In the content management system (CMS) market, one player is well ahead of the pack - WordPress. But just how dominant is WordPress’ market share today? How many WordPress websites are there? And are there any legitimate contenders to WordPress as the market leader?
Despite the rise of several beginner-friendly site building platforms, and dedicated platforms for ecommerce, WordPress’ market share just keeps going up, taking up the majority of the CMS market, as well as powering nearly half of the internet all together.
Read on to learn more fascinating data about the dominance of WordPress today.
Key WordPress Statistics:
- WordPress' CMS Market Share: 64.3%
- Number of websites using WordPress: over 35 million
- Total Market Share (including sites with no CMS): 43%
- WordPress' Market Share (top 1 million websites): 29.13%
- WordPress' Market Share - increase/decrease, last ten years: +10% (54.3% - 64.3%)
- WooCommerce Market Share (of ecommerce platforms): 25%
WordPress Powers 43% of the Internet
Data from w3techs.com shows that 43% of all the websites on the internet run on WordPress.
That equates to over 35 million sites using WordPress.
This is more than just the CMS market share. 33% of websites have no content management system (or at least don’t run on one of the many known CMS platforms). These websites are either manually coded, or use some kind of private, custom-built CMS.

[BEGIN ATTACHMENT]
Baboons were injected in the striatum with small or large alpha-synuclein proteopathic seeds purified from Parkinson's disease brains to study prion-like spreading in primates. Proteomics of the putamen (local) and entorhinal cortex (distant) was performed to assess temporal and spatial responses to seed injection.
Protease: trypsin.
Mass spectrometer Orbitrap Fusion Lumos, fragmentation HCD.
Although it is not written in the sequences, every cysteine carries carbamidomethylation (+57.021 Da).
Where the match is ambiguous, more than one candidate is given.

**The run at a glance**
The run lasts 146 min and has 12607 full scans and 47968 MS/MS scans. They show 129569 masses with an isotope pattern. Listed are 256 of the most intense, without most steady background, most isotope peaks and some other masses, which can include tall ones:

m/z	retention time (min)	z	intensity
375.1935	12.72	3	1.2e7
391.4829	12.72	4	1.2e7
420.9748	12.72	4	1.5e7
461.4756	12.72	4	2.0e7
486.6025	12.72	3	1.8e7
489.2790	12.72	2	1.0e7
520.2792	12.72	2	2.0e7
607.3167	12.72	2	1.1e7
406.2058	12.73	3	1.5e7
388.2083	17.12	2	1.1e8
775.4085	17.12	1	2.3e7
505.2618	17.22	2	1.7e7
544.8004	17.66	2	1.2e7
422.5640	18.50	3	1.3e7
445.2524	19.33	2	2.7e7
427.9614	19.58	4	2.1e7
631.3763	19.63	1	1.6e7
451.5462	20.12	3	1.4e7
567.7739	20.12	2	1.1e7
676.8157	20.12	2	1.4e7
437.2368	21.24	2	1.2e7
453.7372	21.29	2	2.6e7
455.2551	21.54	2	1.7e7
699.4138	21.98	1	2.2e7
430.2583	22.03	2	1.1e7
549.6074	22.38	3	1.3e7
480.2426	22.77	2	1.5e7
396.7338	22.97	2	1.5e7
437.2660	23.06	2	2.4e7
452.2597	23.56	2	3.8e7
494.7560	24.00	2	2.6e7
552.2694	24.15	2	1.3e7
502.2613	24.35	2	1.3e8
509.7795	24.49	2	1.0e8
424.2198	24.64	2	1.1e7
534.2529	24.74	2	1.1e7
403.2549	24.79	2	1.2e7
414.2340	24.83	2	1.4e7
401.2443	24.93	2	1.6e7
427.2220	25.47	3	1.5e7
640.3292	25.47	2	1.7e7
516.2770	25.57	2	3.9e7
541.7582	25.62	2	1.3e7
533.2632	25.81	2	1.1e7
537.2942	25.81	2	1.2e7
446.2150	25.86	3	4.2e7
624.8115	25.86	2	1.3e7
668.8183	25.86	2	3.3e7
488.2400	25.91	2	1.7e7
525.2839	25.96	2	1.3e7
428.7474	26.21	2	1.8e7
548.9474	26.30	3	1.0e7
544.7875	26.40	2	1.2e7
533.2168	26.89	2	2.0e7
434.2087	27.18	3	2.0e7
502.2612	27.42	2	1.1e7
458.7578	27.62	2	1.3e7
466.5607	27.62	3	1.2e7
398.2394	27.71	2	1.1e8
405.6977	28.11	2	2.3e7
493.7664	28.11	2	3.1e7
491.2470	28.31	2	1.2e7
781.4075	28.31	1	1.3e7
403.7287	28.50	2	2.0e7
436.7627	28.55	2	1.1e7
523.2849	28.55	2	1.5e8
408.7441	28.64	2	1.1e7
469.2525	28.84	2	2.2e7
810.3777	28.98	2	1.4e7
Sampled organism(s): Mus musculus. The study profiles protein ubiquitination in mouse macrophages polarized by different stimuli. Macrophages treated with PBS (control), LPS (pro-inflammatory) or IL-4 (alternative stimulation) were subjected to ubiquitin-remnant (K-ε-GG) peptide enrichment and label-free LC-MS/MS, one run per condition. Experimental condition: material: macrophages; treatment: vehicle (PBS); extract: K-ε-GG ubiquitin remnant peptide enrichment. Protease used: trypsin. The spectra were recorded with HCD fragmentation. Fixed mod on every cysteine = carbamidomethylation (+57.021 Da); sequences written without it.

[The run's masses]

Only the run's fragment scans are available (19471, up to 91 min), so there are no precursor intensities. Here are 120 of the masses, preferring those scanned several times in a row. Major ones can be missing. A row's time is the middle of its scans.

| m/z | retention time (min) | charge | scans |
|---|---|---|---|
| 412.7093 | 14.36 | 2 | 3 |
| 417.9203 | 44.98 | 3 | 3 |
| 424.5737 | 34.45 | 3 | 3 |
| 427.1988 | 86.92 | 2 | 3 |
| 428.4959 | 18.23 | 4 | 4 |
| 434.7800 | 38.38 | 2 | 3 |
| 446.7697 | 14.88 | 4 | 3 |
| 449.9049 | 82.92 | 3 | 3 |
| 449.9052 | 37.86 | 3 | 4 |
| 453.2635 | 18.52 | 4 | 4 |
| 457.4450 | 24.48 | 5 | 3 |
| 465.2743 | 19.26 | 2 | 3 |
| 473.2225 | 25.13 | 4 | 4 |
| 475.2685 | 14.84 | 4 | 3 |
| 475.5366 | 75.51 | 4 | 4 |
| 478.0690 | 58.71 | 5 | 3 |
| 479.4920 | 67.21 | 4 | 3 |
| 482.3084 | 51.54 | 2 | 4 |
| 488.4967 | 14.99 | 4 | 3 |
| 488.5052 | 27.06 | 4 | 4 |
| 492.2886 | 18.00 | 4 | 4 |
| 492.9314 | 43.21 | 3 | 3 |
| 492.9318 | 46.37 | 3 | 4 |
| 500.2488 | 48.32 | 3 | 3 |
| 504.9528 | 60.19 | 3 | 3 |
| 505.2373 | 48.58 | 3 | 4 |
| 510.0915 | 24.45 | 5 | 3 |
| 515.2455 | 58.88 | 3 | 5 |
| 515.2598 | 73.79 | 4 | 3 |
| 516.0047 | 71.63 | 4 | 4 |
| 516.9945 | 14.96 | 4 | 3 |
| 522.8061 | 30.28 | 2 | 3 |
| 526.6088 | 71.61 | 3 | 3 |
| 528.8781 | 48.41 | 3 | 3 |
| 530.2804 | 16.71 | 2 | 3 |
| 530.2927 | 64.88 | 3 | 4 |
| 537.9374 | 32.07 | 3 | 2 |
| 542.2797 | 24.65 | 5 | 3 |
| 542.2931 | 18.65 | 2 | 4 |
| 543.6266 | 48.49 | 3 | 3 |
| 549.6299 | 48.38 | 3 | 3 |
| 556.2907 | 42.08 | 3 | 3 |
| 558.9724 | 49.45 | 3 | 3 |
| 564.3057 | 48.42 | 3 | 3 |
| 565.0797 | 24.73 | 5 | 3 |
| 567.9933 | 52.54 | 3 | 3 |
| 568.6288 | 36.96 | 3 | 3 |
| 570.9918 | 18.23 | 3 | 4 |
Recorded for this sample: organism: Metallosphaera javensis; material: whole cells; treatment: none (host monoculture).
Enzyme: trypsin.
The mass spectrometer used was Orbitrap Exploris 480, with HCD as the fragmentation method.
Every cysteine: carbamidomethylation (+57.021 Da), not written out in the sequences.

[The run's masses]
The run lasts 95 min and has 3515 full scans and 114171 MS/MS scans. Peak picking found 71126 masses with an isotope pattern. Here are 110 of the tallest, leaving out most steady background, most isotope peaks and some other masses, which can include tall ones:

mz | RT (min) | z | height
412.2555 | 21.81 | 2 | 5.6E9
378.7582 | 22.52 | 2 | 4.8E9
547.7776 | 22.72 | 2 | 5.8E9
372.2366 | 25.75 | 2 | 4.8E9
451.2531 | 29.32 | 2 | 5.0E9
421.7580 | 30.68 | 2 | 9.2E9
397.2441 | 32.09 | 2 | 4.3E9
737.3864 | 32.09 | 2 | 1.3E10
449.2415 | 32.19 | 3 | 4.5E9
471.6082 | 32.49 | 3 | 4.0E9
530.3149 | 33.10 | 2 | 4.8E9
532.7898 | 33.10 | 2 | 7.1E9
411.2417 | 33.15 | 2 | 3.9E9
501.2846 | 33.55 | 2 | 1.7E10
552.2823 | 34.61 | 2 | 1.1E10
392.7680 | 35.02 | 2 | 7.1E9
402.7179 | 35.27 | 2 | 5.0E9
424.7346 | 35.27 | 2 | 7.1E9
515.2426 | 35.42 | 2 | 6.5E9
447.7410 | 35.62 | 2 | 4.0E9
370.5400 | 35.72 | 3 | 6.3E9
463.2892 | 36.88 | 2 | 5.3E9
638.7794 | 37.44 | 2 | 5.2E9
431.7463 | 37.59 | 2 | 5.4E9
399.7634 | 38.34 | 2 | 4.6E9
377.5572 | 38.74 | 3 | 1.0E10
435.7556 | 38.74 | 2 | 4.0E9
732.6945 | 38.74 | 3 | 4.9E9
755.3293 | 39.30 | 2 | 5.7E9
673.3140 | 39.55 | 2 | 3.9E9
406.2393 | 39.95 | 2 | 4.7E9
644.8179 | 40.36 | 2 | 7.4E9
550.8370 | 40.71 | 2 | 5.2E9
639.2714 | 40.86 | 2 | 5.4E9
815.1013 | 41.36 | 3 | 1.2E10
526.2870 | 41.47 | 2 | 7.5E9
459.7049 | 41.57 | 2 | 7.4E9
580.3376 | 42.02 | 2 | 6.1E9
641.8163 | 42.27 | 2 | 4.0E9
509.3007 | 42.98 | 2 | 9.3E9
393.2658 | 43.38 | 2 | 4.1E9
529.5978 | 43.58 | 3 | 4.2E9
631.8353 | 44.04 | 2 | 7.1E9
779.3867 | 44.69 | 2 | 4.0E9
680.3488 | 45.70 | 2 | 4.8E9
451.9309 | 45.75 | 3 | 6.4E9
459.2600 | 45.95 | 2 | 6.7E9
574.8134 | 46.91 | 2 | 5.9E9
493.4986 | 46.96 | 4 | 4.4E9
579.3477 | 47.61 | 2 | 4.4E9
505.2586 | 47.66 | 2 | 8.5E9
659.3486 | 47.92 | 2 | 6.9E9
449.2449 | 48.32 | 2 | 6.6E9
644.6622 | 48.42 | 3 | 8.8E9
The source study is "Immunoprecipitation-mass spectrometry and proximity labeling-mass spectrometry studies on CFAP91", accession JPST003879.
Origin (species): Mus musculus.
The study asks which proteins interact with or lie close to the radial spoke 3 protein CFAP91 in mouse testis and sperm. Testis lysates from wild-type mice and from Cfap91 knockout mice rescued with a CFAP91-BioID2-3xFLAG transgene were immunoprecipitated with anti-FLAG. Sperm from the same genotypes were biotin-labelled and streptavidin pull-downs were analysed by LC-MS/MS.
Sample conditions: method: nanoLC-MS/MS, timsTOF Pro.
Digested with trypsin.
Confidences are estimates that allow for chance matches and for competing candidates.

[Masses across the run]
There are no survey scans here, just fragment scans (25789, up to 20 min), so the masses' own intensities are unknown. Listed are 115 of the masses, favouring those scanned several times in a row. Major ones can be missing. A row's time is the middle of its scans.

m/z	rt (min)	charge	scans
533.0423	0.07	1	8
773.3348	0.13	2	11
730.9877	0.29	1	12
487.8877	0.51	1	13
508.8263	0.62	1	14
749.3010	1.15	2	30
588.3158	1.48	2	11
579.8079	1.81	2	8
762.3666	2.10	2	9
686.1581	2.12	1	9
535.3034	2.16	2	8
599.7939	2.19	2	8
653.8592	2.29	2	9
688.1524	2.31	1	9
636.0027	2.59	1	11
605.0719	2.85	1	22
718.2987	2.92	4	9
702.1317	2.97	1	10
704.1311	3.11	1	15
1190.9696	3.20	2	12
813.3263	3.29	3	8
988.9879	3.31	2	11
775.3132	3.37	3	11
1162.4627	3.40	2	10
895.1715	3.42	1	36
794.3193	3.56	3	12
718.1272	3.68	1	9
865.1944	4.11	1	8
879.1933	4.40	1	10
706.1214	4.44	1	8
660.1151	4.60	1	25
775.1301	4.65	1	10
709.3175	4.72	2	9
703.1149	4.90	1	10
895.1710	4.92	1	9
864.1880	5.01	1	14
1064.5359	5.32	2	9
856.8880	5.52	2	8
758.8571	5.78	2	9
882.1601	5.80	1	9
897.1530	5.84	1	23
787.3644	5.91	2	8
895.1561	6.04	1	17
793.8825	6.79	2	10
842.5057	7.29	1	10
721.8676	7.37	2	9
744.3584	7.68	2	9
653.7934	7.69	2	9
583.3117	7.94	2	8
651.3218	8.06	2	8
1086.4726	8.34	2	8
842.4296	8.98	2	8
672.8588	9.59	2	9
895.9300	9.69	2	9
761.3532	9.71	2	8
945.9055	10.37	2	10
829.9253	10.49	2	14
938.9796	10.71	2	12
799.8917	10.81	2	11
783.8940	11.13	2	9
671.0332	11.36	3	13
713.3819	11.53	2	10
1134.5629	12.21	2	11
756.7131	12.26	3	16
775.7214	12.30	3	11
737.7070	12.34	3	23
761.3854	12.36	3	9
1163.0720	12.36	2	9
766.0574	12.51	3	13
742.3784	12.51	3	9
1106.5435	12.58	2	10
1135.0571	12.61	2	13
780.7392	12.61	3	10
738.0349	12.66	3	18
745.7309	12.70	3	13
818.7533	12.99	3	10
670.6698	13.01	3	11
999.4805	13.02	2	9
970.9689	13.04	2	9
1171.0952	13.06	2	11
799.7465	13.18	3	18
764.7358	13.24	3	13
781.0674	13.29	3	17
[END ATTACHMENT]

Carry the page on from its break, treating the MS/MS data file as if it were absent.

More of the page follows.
The fact that WordPress websites make up nearly half of the internet just shows you how dominant it is in the market.
Learn more: have a WordPress site you want to convert to an app? Check out the best WordPress Mobile App Builders, and do it with zero coding.
WordPress Market Share vs Other Top CMS
So, how about WordPress’ market share versus other content management systems?
If we take out the 33% of sites that don’t run on any known CMS, WordPress is even further ahead, with 64.3% market share.
That’s nearly two-thirds of the entire market, occupied by WordPress sites. The next highest competitor is not close; Shopify, which has 6.2% of the market.
Direct competitors to WordPress as free, open-source, community-driven CMS platforms are even further behind, as Joomla and Drupal occupy less than 5% market share combined.
The table below shows where WordPress sites stack up against other popular CMS platforms today:
WordPress Sub-Platforms & Their Market Share
The biggest competition to WordPress today is from ecommerce platforms like Shopify, and site builders like Wix and Squarespace.
However, there are a number of WordPress plugins and other tools within the WordPress ecosystem, which accomplish very similar things - such as WooCommerce for ecommerce sites, and Elementor’s site builder.
How much of the WordPress's market share is spread across these tools? The following data shows:
- WooCommerce 20.3%
- Elementor 17.8%
- WP Bakery 14.1%
- Beaver Builder 1.0%
- Other 42.8%
How Many of the Internet’s Top Sites Run on WordPress?
Of WordPress’ market share, how heavily is this weighted towards small-scale or large-scale sites? How many of WordPress' users are large sites, versus individual bloggers and small businesses? Can a WordPress website work for a large business?
The market share is comparatively lower when we get into the top 10k, 100k or 1m live websites today. However, WordPress is still the biggest player, with approximately 30% market share for each of these segments.
See the data below (via BuiltWith):